Malayan Pit Viper (Calloselasma rhodostema). Deadly bites are possible mainly due to brain hemorrhage (bleeding), but most people just lose some of their flesh to this snake. The venom is a very strong and is cytotoxic. It destroys living cells of all sorts, including muscle and bone. This is the snake you really don’t want to be hiding in your motorbike in Thailand!
Bharath contacted me by email just after I went to sleep last night. He said his wife was touched on the leg by the snake which was hiding in the motorbike. Apparently no bite. LUCKY DAY!
Finally caught one of these buggers. They are rather rare in southern Thailand, but tonight I was able to bag one and will take some images and videos in the morning.
These snakes have a very high morbidity rate for victims bitten, and though I used a lot of care when catching and bagging it – still I was quite nervous handling this snake. It was nightfall and I couldn’t get a great grip on him with the tongs. He did slip through once as I waited for the snake bag my partner couldn’t find in my backpack! I was able to re-grab him before he got under a rock – and bagged him solid.
Will have photos and videos shortly.
Best night herping EVER because of catching this snake. I’ve been wanting to catch one for, literally, years.
The baby cobras, kraits, Malayan pit vipers, and coral snakes can all kill you just like the adults of their species. Though they don’t have as much venom, or fangs with tubes wide enough to transfer as much venom as an adult, they need not to. Usually a snake like this can inject more than enough to kill a person.
Some adult Malayan pit vipers are only 60 centimeters or so. That’s not a big snake. Big enough to kill you though.
Take all snake bites seriously and get to the hospital as fast as possible after being bitten. Don’t wait for pain or other symptoms, some snake venom doesn’t give many symptoms at all at first.
Hope for a “dry-bite” and that no or very little venom was injected!
Naja kaouthia, the monocled cobra is one of Thailand’s most deadly snakes – with highly toxic (neurotoxic + cytotoxic) venom. One bite on your toe from one that jumps out of your outdoor refrigerator can kill you. I just wrote a story about that on ThaiPulse.com/blog/. Monocled cobras seem to be everywhere in Thailand. I had a friend that found them in his kitchen often. I’ve seen them crossing the road (see video below), and there was a family of these cobras living under the office of my wife’s workplace – with many 18″ baby cobras.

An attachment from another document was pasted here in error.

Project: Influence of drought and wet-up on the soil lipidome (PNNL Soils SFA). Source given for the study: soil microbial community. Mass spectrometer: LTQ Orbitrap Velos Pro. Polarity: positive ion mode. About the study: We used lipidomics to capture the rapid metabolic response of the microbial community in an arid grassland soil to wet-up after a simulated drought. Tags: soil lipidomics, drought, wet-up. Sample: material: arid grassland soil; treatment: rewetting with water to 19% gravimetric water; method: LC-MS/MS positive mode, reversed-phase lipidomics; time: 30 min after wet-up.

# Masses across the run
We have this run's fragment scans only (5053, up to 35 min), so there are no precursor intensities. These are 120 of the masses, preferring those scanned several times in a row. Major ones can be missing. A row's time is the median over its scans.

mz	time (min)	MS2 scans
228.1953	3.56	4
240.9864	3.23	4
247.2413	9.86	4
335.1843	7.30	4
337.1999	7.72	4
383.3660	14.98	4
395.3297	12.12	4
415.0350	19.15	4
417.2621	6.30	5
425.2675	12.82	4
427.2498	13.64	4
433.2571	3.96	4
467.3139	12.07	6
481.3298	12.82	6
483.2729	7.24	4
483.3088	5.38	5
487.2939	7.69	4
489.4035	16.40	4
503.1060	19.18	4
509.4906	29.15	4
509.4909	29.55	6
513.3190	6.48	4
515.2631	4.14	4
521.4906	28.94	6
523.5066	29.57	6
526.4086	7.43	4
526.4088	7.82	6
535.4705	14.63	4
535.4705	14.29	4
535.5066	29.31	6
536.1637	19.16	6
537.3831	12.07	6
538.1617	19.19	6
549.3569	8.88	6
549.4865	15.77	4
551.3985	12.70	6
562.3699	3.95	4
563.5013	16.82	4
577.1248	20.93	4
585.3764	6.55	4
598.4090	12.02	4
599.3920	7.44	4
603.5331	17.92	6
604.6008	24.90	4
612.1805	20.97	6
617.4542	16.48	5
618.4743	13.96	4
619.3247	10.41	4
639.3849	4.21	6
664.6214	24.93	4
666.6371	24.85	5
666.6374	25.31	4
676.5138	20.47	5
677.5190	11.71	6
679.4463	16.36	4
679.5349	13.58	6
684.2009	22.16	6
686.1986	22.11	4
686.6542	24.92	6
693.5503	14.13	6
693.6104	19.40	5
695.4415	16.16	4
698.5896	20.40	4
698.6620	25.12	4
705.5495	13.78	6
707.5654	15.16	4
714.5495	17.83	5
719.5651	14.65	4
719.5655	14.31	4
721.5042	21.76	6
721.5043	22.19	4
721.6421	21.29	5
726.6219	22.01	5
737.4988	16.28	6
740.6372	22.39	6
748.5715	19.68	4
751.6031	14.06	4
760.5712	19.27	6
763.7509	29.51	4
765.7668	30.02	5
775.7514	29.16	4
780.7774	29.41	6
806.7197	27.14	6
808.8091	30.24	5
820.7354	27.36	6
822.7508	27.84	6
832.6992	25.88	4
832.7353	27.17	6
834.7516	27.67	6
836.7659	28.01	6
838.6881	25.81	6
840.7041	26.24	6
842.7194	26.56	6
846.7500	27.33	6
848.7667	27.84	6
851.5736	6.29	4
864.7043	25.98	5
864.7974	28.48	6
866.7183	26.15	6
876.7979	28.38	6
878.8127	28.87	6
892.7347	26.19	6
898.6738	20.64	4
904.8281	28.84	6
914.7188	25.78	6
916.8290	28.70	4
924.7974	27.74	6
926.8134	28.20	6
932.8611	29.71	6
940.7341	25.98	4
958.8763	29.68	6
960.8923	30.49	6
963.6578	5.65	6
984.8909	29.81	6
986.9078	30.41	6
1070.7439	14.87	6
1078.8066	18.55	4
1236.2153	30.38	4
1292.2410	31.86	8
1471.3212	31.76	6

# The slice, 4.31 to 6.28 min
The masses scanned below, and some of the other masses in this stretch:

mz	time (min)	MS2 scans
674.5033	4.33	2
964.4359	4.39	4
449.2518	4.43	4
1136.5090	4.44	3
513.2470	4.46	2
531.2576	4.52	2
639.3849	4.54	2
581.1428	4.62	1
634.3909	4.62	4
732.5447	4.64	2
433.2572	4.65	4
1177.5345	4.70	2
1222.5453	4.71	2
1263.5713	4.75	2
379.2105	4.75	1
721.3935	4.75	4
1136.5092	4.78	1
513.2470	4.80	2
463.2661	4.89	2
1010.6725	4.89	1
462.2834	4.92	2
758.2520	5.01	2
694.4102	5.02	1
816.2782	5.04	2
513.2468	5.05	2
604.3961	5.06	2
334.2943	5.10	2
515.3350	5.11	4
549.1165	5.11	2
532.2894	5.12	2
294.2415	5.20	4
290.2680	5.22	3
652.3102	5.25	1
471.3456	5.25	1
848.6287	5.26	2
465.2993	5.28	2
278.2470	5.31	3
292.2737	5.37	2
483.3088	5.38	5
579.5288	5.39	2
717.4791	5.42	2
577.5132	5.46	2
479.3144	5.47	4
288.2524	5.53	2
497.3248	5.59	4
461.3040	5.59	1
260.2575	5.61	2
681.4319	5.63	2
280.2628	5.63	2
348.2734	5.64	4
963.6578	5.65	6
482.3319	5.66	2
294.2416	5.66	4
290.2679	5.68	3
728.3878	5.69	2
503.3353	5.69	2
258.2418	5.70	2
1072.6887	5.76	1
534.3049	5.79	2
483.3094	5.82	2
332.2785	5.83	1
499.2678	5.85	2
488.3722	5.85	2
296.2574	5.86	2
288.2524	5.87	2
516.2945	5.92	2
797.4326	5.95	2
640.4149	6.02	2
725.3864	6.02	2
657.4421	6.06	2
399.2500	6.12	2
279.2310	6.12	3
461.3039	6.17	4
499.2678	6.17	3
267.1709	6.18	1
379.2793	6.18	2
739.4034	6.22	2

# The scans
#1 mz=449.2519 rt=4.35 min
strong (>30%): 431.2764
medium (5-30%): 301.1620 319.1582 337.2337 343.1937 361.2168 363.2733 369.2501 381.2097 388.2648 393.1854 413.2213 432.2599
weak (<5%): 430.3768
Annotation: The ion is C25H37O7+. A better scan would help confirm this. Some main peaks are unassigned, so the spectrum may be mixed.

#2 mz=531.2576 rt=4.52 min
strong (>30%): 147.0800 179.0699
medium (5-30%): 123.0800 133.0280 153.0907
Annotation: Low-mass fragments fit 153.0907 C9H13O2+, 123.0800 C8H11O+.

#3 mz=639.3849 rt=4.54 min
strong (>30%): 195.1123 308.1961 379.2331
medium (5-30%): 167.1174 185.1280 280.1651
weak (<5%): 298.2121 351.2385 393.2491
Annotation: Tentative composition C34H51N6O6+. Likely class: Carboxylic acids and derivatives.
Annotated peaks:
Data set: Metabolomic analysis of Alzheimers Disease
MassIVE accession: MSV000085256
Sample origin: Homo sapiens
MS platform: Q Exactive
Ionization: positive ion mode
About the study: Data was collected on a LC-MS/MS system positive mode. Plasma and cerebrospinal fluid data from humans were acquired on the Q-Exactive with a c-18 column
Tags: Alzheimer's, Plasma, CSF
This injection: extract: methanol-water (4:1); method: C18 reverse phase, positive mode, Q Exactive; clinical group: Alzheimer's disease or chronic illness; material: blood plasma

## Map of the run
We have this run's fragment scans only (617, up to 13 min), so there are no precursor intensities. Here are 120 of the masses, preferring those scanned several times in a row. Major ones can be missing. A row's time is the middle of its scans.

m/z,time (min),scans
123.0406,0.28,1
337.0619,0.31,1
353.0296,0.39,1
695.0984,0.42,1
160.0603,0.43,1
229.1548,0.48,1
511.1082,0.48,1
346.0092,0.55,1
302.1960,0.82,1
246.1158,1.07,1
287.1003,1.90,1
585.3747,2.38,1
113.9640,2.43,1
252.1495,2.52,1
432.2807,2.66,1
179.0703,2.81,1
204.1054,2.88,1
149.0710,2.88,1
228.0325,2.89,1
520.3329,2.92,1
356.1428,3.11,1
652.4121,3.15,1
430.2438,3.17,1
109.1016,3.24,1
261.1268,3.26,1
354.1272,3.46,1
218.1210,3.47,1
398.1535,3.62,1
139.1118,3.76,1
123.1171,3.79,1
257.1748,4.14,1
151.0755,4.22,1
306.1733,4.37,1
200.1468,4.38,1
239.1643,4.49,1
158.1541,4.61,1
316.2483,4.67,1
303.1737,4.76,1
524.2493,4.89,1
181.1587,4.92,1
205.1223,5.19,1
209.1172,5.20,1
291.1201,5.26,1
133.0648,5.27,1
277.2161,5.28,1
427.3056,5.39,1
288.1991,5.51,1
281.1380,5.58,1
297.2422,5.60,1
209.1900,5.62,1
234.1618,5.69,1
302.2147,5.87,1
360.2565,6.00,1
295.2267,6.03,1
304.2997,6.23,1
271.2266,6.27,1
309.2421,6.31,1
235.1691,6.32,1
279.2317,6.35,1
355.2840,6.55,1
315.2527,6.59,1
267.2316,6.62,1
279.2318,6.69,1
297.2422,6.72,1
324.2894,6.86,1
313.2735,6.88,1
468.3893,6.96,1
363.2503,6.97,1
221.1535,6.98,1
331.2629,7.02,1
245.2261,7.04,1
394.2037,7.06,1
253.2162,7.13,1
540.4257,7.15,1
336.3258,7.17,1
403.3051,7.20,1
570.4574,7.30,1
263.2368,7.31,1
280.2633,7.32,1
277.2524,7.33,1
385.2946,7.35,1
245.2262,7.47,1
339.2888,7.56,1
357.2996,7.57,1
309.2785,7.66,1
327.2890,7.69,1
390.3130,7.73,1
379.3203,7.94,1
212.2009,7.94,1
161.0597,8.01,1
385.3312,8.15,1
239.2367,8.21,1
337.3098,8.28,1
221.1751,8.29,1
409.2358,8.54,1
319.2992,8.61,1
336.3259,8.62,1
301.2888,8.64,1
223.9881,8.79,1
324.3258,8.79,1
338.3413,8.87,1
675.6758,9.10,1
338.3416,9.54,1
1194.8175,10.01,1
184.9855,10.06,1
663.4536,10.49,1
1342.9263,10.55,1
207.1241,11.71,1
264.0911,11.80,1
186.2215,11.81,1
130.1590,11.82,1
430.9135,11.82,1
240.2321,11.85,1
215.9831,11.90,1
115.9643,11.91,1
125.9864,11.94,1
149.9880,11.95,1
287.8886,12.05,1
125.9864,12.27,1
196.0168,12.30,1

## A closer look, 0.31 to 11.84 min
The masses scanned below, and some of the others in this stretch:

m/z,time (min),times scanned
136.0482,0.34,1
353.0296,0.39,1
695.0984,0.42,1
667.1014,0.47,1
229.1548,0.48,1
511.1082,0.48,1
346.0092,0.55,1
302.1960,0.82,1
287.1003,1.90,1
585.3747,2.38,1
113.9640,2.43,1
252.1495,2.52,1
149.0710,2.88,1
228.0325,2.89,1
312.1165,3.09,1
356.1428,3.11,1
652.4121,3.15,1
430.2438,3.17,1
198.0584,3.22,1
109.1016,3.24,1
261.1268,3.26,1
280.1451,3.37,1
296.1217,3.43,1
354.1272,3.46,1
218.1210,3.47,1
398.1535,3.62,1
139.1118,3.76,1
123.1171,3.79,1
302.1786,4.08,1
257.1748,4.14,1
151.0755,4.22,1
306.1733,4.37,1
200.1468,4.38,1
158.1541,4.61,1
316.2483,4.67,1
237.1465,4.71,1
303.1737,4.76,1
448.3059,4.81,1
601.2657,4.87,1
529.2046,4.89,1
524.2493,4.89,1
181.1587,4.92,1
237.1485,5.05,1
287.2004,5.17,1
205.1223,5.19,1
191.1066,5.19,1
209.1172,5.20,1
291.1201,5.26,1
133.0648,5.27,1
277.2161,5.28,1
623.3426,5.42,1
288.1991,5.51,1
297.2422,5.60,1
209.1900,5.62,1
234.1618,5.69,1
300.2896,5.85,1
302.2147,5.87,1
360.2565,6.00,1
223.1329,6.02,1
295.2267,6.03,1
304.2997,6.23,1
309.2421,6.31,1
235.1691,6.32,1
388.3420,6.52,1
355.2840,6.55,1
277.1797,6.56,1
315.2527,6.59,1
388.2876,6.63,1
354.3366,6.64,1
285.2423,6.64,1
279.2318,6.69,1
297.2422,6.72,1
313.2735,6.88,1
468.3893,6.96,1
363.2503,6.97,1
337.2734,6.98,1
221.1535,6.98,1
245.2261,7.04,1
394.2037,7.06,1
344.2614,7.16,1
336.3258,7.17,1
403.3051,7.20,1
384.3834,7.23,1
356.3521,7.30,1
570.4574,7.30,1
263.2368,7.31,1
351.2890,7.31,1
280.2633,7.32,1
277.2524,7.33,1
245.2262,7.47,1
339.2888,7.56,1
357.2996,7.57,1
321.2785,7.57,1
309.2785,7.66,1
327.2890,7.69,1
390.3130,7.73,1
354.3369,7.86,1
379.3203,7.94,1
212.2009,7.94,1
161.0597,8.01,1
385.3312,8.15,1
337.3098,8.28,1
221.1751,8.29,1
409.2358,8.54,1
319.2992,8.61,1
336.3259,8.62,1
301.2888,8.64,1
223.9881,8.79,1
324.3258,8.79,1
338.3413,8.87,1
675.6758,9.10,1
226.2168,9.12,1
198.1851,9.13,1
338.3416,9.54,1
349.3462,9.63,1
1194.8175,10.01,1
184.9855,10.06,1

Currently I have 2 baby monocled cobras and even at 12-15 inches – they are fierce. One snake handler described monocled cobras as “spastic” – and I have to agree.
If you are bit by any cobra – get to the hospital as fast as you can. Monocled cobra venom is more toxic than kraits, and much more toxic than the King Cobra venom. Even if the bite is a very small one – get to the hospital immediately. All it takes is a drop of venom to hit your blood stream for chaos to ensue.
(Thailand Monocled Cobra)
Appearance: Monocled cobras are easily identified by looking at the back of the hood – there is a monocle – or – eye type shape there. They are light brown to dark grey. The two I have now, and the two I had before were almost black.
Thais say: Ngoo how hom, Ngoo how mo (long o sound)
Length: Typical maximum length about 1.5 meters. Recently I saw one in a mangrove forest that was 2 meters or larger. They can get up to 2.2 meters – about 7.5 feet long.
Range: All over Thailand and most of southeast Asia.
Notes: Neuro toxic venom affecting nerves, brain, and causing death very quickly without treatment. They are very fast strikers. The baby monocled cobras are every bit as deadly. Please be CAREFUL!
Habitat: Both flat and hilly regions. I’ve seen them on hills, but usually near people – under houses and in places rats and frogs are likely to be found. In the mornings they can be in trees and bushes – trying to get some sun to warm up. They love to hide under leaves, wood, anything really. Lifespan is around 30 years.
Active Time? The snake is mainly nocturnal – active at night, but I’ve seen plenty of monocled cobras active during the daytime. In fact, in Thailand – I’ve only seen one active at night – the rest – dozens, active during daytime.
Food: Rodents, lizards, frogs, birds, eggs, other snakes.
Defensive Behavior: Lift head off ground and flatten out neck. The hood flares quite wide compared to the width of the body – versus that of the king cobras that don’t flare out that widely.
Offspring: Lays 25-40 eggs. Young are fully prepared to envenomate as they hatch. Mating takes place after the rainy season stops. Eggs incubate about 2 months. Eggs hatch between April-June. Hatchlings are between 8 and 12 inches at birth.